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Photography: Sarah Reed
Carole Nelson Phillips

Carole Nelson Phillips has been writing for four years. She has had work published in the NZ Listener, the Mozzie and Saltlick Quarterly. She has two grown children, lives in rural New Zealand and is raising her two year old grandchild. She writes and works with clay when she can.
I'll show her colour not shadow

she calls me from midday heat
I follow the sounds she makes
leave a half eaten sandwich
basket of green walnuts

the room is dim
stillness broken by
the small girl twirling
bare except for a nappy
luminous as she spins

funny how she remembers
your sarong hip sway
the cattle lined road
every friday drive
a routine she can't name

it snapped today
she's in bed early

I've a skin full of bourbon
run out of drugs
a letter on the sideboard
red ink from your wife
& I'm spinning luminous

it's everything everyone said

repentance in 36 degrees

walked barefoot
on a gravel road
past willows
& wild fruit
climbed down
a steep bank
to the river

placed stones
in a circle
lit a small fire
counted my sins
gathered bunches
of nightshade

watched berries burst
leaves, stems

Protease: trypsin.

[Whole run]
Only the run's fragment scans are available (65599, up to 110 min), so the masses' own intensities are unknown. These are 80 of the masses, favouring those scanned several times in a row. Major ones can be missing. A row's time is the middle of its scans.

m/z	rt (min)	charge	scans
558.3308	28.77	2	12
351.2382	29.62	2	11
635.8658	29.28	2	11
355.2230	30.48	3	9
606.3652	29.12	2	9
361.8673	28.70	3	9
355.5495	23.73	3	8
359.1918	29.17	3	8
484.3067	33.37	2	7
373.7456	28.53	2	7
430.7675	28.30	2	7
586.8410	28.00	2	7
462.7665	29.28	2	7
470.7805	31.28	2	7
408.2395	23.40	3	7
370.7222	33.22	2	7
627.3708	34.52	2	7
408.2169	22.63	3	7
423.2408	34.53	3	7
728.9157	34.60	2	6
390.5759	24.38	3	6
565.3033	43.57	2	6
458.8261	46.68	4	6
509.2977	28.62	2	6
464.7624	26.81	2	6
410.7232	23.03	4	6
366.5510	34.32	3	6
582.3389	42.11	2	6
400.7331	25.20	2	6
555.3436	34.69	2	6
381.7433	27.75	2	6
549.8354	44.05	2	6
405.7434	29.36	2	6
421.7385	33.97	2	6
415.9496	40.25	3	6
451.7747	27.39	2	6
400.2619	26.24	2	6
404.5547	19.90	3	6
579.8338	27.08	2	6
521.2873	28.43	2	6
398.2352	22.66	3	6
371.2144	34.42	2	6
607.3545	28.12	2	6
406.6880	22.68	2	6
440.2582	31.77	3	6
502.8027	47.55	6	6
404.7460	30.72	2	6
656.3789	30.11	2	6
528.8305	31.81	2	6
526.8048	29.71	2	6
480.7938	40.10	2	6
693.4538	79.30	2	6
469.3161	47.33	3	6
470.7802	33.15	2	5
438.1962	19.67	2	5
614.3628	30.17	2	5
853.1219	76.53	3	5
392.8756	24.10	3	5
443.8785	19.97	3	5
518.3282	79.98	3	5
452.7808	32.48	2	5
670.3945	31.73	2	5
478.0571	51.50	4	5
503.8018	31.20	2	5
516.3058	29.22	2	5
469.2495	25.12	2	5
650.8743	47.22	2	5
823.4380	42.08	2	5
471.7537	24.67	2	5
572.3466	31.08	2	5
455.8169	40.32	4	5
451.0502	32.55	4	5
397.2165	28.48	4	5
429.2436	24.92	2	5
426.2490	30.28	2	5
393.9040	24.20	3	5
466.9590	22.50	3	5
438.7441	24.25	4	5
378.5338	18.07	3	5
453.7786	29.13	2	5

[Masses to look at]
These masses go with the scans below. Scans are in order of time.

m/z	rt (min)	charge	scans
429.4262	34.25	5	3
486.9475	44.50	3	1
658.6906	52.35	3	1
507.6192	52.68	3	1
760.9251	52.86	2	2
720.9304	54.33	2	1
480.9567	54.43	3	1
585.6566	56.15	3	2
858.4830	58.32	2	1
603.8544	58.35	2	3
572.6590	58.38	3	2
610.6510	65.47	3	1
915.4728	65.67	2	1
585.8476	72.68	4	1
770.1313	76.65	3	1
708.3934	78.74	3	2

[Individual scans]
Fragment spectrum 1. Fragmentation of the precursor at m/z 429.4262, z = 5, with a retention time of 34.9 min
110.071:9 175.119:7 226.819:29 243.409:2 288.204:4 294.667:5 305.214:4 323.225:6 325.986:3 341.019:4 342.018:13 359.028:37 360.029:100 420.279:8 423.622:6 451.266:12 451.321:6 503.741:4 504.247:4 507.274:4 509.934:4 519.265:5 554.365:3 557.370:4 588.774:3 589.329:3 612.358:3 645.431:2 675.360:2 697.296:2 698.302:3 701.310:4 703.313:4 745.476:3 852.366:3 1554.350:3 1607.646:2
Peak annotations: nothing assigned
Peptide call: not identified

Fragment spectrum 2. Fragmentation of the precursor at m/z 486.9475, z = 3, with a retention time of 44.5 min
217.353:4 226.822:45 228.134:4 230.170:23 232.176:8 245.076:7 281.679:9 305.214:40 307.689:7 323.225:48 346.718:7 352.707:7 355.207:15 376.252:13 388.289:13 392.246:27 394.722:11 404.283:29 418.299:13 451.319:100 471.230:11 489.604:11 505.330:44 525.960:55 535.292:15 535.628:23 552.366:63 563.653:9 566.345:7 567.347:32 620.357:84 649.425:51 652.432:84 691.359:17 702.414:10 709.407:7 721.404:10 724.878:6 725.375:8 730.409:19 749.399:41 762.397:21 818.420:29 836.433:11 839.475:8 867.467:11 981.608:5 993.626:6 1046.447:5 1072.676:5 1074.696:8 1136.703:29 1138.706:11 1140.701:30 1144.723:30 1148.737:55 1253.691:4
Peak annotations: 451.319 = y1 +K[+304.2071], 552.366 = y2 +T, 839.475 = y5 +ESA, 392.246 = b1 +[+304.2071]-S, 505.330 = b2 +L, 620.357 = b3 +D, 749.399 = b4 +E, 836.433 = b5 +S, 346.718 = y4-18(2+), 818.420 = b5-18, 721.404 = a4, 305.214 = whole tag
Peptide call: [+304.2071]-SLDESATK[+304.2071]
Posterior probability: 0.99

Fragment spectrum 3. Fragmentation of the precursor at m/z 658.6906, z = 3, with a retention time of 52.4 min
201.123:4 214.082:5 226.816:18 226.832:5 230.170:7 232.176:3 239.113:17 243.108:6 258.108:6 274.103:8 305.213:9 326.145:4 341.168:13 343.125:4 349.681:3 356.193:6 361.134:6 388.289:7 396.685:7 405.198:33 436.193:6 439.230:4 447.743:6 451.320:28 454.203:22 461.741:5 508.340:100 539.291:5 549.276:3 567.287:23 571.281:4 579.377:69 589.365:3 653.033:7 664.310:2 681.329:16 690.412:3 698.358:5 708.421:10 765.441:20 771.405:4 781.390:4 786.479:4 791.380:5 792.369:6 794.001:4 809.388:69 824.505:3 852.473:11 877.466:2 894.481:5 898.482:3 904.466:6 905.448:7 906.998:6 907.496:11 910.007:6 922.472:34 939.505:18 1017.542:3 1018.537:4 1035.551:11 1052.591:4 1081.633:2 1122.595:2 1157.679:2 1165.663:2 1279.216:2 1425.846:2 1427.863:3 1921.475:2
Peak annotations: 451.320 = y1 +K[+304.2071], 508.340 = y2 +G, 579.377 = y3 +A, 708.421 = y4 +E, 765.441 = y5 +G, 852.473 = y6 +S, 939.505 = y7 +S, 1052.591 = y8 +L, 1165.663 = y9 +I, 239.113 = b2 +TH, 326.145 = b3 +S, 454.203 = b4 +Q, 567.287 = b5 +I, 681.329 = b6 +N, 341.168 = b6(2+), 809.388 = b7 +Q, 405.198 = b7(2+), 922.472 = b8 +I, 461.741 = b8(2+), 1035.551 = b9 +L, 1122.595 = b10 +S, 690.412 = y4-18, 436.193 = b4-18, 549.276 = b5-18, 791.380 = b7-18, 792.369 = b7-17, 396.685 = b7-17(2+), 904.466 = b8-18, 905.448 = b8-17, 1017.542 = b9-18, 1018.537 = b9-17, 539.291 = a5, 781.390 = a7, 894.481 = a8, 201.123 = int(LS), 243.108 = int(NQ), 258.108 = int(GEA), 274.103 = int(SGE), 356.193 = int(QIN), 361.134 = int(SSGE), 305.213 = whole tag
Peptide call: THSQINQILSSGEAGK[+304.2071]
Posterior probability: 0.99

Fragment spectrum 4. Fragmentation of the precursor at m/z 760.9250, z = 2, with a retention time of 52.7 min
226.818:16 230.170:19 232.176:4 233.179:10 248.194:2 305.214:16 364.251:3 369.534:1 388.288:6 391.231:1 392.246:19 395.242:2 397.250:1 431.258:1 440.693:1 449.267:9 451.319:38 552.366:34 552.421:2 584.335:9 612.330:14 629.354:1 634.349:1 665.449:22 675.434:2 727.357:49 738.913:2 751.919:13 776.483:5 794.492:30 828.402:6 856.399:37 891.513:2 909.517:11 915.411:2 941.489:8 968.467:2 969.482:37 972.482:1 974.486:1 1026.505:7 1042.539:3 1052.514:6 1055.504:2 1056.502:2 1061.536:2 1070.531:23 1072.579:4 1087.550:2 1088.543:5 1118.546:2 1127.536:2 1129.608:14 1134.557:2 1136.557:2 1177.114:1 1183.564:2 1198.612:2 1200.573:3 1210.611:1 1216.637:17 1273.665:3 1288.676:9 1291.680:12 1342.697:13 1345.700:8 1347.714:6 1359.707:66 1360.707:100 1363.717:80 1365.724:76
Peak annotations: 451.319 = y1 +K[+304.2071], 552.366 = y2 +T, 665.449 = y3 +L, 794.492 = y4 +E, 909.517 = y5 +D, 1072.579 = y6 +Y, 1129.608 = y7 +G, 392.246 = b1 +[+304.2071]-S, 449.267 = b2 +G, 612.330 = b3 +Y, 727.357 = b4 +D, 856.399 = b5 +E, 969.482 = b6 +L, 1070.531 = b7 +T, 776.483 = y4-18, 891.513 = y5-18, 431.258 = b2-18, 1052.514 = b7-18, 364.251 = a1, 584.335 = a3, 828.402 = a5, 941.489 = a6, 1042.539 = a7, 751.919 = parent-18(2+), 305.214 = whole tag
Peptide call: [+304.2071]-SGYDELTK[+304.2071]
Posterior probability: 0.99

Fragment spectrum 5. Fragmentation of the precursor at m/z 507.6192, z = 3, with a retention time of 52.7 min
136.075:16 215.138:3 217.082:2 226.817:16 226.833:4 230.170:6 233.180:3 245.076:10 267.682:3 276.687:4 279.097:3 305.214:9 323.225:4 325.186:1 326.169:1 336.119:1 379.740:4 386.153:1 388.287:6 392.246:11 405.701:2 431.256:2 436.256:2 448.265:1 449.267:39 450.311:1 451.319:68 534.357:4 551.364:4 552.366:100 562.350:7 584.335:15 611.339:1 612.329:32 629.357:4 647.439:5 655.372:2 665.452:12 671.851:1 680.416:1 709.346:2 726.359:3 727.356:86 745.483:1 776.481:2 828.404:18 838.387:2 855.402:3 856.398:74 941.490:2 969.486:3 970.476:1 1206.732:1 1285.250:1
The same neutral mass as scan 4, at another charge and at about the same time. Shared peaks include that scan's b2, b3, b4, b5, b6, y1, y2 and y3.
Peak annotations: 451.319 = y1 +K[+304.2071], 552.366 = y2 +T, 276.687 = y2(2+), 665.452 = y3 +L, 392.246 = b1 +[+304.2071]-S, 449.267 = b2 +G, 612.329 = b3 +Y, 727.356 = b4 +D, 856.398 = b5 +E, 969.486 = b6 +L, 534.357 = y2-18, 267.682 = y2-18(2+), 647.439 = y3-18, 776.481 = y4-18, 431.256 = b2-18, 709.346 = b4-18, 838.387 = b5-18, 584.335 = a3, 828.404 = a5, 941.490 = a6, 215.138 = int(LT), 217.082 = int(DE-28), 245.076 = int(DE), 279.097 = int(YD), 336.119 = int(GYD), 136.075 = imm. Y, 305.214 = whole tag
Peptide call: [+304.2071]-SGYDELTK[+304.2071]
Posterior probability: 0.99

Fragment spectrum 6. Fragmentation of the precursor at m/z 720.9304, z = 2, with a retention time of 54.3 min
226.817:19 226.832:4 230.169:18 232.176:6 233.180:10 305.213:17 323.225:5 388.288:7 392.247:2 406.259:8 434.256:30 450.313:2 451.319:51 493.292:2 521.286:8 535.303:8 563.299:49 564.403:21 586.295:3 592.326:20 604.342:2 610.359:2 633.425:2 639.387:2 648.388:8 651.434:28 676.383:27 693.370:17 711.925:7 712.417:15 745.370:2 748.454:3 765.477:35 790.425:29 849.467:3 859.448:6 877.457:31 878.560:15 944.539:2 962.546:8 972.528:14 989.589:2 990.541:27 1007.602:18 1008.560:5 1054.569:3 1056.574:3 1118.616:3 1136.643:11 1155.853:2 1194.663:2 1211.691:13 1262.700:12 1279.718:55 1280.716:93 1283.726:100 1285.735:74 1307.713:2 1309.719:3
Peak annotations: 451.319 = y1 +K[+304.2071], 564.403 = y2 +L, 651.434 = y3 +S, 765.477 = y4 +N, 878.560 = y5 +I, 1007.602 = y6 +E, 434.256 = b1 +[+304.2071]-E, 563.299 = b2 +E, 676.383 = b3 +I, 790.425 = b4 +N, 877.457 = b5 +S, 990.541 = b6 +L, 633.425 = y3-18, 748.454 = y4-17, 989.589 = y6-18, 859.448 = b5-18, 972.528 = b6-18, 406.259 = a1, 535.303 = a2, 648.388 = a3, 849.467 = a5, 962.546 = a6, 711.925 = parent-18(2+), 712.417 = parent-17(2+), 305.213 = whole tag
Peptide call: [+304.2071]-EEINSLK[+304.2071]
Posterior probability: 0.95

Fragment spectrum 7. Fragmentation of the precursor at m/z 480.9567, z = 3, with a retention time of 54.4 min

curl & burn
crushed them
to ash
covered my body

lay in a pool
thought of
appropriate words
whispered them
to birds above
& the eel
who brushed
my thigh

rose from the water
murmured into the ear
of a yellow dog
he licked my feet
& hands

he followed me home

perhaps an act of ceremony
(with thanks to richard zola)

from the window
i watch her
ash grows long
on my cigarette

she stands focused
plucks flat seed
purses from
honesty plants
fills her green bucket
handle draped over
her forearm

walks toward
stone steps
leading up
to the front door
avoids bees
on lavender
scatters seed purses
on each step

ash falls
to the floor
her eyes lift
to the window

behind me
an easel & paints
a yellow bow

she will be 2
on monday
hasn't seen
her mother
since this garden
was lifeless
except for leaves
turning red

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